ABIDJAN (Reuters) - In Mont Peko National Park, thousands of leafless Iroko and Samba trees tower over a sea of lush plantations like headstones, a testament to the heavy environmental cost Ivory Coast has paid for a dramatic rise in its cocoa production.
Ivorian officials say 99 percent of the park’s 34,000 hectares have been destroyed by cocoa farmers taking advantage of the chaos wrought by a decade-long political crisis in the West African nation.
With the years of turmoil over, the government of President Alassane Ouattara is preparing to re-exert state authority by expelling tens of thousands of farmers from parks and reserves in an attempt to save the dwindling forests.
Mont Peko, with an illegal population of around 28,000, will prove the first test of the government’s new policy. Evictions are slated for December and similar operations will follow in Ivory Coast’s more than 200 parks and reserves.
“The role of a national park is not to produce cocoa,” said Adama Tondossama, director of the OIPR, one of the government agencies charged with managing protected land. “Those people who are there are there illegally and we’ll fight to get them out.”
But as it works to roll back decades of environmental destruction, the government faces a dilemma: can it foster conservation while avoiding social unrest and preserving the country’s position as the world’s top cocoa grower?
Ivory Coast produced 1.2 million tonnes of cocoa in the 2000/01 season, a year before a failed coup attempt sparked a civil war that split the country in half.
In the recently ended 2014/15 season, it harvested a record crop of around 1.8 million tonnes, or some 40 percent of world supply.
Though no firm statistics exist, analysts attribute much of the rise to illegal farming in protected forests. Shutting those illegal plantations would lead to a fall in output, at least in the short-term, industry figures say.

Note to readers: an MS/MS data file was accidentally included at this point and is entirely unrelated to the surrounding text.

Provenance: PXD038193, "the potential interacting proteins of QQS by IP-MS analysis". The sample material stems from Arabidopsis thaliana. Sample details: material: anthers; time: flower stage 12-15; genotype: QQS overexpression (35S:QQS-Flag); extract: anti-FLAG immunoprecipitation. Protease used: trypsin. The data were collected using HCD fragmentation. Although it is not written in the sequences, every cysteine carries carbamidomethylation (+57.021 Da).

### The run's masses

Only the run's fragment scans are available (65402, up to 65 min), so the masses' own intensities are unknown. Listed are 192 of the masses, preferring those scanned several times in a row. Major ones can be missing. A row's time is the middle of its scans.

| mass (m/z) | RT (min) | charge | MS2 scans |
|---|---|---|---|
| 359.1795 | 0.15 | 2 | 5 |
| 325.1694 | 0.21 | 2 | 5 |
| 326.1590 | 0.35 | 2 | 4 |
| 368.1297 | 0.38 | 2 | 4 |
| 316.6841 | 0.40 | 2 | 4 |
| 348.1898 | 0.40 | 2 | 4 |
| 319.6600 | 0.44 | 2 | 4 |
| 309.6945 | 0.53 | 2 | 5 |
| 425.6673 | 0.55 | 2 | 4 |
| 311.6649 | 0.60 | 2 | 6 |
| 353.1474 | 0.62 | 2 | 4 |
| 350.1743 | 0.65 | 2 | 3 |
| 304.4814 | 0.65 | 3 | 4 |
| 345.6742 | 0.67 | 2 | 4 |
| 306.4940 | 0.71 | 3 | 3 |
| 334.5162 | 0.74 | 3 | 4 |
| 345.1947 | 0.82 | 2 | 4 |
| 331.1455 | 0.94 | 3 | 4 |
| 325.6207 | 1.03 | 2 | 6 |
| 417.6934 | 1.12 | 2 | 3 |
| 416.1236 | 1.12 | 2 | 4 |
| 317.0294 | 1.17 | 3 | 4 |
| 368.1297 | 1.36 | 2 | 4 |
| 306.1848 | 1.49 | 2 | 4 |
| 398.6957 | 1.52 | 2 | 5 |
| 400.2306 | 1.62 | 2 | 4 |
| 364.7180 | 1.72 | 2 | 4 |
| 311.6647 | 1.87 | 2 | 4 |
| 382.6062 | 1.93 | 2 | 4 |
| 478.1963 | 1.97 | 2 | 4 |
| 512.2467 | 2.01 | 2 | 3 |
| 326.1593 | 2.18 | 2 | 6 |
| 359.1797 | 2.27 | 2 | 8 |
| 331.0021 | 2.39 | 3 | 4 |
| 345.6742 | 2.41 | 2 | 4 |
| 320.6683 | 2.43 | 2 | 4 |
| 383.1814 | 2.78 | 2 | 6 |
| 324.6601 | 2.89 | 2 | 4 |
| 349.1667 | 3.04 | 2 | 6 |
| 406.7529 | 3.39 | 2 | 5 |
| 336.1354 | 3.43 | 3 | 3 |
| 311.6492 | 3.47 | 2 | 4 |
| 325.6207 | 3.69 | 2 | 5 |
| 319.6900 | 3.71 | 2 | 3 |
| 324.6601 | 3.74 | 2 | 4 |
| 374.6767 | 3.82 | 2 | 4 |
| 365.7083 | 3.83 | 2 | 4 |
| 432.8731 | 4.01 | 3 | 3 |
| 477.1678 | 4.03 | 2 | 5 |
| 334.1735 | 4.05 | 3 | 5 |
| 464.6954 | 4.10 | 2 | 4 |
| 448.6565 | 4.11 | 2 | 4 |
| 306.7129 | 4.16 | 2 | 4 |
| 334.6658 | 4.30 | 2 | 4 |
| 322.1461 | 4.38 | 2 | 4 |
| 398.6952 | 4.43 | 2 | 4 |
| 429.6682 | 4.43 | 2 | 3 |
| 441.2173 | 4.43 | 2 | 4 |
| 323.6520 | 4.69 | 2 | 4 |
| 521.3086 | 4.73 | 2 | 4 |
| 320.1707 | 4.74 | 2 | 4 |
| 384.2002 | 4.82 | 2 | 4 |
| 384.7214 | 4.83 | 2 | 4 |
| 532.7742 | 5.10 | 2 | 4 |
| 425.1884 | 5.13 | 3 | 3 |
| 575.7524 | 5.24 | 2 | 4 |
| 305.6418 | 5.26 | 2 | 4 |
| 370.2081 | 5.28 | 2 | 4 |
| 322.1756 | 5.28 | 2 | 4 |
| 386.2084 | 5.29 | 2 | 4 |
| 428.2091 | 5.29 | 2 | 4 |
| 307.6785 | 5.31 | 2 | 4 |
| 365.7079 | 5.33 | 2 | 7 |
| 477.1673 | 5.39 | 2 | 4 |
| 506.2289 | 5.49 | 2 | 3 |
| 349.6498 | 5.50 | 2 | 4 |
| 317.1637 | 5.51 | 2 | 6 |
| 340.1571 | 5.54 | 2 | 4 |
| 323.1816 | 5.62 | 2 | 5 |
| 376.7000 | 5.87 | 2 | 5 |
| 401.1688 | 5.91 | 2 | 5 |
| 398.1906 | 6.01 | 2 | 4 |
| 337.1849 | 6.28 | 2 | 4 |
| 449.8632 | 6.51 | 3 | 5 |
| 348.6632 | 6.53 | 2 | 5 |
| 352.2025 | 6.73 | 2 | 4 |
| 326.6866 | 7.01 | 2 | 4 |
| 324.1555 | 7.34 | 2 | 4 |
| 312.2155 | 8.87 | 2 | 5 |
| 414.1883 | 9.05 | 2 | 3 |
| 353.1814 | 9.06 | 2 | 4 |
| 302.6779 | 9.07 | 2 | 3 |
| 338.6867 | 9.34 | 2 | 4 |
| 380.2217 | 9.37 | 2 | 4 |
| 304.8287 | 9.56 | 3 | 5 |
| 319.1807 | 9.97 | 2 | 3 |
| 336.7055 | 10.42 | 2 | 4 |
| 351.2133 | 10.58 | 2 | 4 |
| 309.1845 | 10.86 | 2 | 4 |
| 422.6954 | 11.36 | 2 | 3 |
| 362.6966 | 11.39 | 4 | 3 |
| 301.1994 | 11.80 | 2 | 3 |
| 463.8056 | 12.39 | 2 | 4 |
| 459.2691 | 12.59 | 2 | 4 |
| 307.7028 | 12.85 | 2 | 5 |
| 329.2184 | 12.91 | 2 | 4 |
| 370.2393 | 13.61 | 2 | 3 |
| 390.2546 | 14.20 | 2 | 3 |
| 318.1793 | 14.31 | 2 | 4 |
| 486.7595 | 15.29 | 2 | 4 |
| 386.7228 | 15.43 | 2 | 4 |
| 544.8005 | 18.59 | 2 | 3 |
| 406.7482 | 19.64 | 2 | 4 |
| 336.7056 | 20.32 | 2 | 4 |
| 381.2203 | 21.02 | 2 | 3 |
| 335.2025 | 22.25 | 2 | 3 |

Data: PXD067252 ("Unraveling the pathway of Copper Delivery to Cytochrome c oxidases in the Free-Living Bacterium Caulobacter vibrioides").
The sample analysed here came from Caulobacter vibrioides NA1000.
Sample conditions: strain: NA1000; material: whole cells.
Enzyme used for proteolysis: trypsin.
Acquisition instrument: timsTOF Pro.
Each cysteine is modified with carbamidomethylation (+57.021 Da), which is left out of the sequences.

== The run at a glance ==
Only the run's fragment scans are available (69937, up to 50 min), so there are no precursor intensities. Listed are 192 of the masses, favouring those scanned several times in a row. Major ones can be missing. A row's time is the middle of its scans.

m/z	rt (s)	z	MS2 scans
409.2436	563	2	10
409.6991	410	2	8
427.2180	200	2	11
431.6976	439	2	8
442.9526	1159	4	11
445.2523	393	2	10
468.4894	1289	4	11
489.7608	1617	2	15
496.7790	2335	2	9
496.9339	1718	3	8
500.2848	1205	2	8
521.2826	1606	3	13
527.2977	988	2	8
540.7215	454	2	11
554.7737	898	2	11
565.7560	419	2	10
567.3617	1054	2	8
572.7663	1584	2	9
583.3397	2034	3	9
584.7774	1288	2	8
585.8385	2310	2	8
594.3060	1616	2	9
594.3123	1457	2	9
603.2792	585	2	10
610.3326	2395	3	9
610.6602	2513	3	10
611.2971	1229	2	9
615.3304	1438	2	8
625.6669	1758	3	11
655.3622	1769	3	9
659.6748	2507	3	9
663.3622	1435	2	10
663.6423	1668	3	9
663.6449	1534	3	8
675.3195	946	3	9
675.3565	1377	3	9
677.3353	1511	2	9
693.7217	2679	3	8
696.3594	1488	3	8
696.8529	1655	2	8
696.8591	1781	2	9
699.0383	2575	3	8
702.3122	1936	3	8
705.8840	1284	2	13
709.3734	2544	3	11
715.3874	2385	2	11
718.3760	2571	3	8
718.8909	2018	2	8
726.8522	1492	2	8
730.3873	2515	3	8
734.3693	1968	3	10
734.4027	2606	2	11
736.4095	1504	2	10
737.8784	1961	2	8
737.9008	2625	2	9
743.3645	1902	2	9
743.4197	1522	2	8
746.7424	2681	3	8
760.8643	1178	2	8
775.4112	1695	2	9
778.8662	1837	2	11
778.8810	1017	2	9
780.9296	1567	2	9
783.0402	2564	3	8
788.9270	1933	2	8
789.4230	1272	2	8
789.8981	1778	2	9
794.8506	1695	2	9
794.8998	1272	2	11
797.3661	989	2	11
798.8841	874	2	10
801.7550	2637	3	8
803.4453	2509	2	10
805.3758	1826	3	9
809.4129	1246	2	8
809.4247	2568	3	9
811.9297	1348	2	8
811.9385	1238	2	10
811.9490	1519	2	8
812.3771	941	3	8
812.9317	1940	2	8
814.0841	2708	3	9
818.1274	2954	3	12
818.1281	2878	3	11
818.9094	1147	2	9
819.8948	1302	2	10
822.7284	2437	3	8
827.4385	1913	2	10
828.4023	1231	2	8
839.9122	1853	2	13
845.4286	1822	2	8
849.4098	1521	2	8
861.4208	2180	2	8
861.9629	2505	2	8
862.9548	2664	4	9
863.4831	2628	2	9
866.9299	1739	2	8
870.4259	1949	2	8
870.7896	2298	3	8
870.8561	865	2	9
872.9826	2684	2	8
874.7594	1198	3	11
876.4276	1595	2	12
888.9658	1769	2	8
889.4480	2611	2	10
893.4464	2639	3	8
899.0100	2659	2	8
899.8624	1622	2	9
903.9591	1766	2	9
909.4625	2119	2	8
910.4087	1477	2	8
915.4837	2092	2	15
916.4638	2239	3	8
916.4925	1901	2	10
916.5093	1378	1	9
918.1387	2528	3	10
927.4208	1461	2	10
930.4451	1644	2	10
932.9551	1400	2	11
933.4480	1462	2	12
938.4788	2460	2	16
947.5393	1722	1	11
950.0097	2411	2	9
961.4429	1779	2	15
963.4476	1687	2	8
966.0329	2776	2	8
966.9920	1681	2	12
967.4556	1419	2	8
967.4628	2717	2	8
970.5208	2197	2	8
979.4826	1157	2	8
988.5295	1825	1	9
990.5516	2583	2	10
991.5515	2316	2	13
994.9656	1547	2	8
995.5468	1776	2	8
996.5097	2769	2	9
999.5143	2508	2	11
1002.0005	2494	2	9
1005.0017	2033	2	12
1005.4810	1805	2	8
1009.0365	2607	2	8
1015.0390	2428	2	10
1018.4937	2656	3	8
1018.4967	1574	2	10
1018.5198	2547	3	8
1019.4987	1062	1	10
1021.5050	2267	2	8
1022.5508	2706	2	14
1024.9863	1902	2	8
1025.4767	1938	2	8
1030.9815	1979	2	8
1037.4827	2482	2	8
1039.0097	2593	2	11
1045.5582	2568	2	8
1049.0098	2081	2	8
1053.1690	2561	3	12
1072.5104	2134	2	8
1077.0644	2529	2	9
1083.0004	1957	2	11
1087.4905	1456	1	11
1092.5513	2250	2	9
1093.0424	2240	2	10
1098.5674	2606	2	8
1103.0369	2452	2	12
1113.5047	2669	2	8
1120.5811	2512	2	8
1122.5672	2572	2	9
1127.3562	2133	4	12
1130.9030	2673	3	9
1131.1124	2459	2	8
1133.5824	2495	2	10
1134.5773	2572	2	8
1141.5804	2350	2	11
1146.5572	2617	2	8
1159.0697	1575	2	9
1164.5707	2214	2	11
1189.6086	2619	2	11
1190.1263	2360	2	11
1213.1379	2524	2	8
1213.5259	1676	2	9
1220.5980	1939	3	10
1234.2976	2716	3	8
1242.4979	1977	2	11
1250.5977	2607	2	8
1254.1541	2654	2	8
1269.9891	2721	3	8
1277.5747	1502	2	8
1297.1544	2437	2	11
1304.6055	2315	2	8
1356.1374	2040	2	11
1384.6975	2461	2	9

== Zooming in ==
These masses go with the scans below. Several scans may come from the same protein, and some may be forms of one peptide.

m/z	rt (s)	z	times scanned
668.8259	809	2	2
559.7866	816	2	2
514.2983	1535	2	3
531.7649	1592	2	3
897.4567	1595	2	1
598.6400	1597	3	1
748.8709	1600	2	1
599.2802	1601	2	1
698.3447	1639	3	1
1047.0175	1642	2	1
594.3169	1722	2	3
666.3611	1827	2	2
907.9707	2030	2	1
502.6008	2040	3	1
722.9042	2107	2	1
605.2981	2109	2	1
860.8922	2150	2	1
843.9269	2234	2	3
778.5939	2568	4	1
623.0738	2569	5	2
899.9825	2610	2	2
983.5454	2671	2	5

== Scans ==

At a time when the industry is seeking to tap potential new markets in Asia, any major drop in production from Ivory Coast could drive up the price of chocolate on shelves around the world, from Brussels to Beijing.
Ivory Coast’s first President Felix Houphouet-Boigny set out from the start to build his country into an agricultural powerhouse.
From around 12 million hectares at independence in 1960, Ivory Coast’s primary forest, once the largest in West Africa, has fallen to less than 2.5 million hectares, mainly due to expanding agriculture, according to European Union figures.
Available land for new plantations ran out long ago, and so farmers moved into parks and reserves, up to 60 percent of which have now been destroyed to plant cocoa.
Cocoa farmer Vincent Karsamba, 42, said he was not aware he was doing anything wrong when he bought 20 hectares inside Mont Peko in 2007, but he is hardly apologetic.
“Plantations outside the protected forests and parks are old and aren’t as productive as here,” he said, standing, machete in hand, next to a tree dripping with ripe, yellow cocoa pods.
The government abandoned a short-lived attempt to evict farmers from national parks in 2013. If the strategy is pushed through this time, output will undoubtedly be affected in the short term.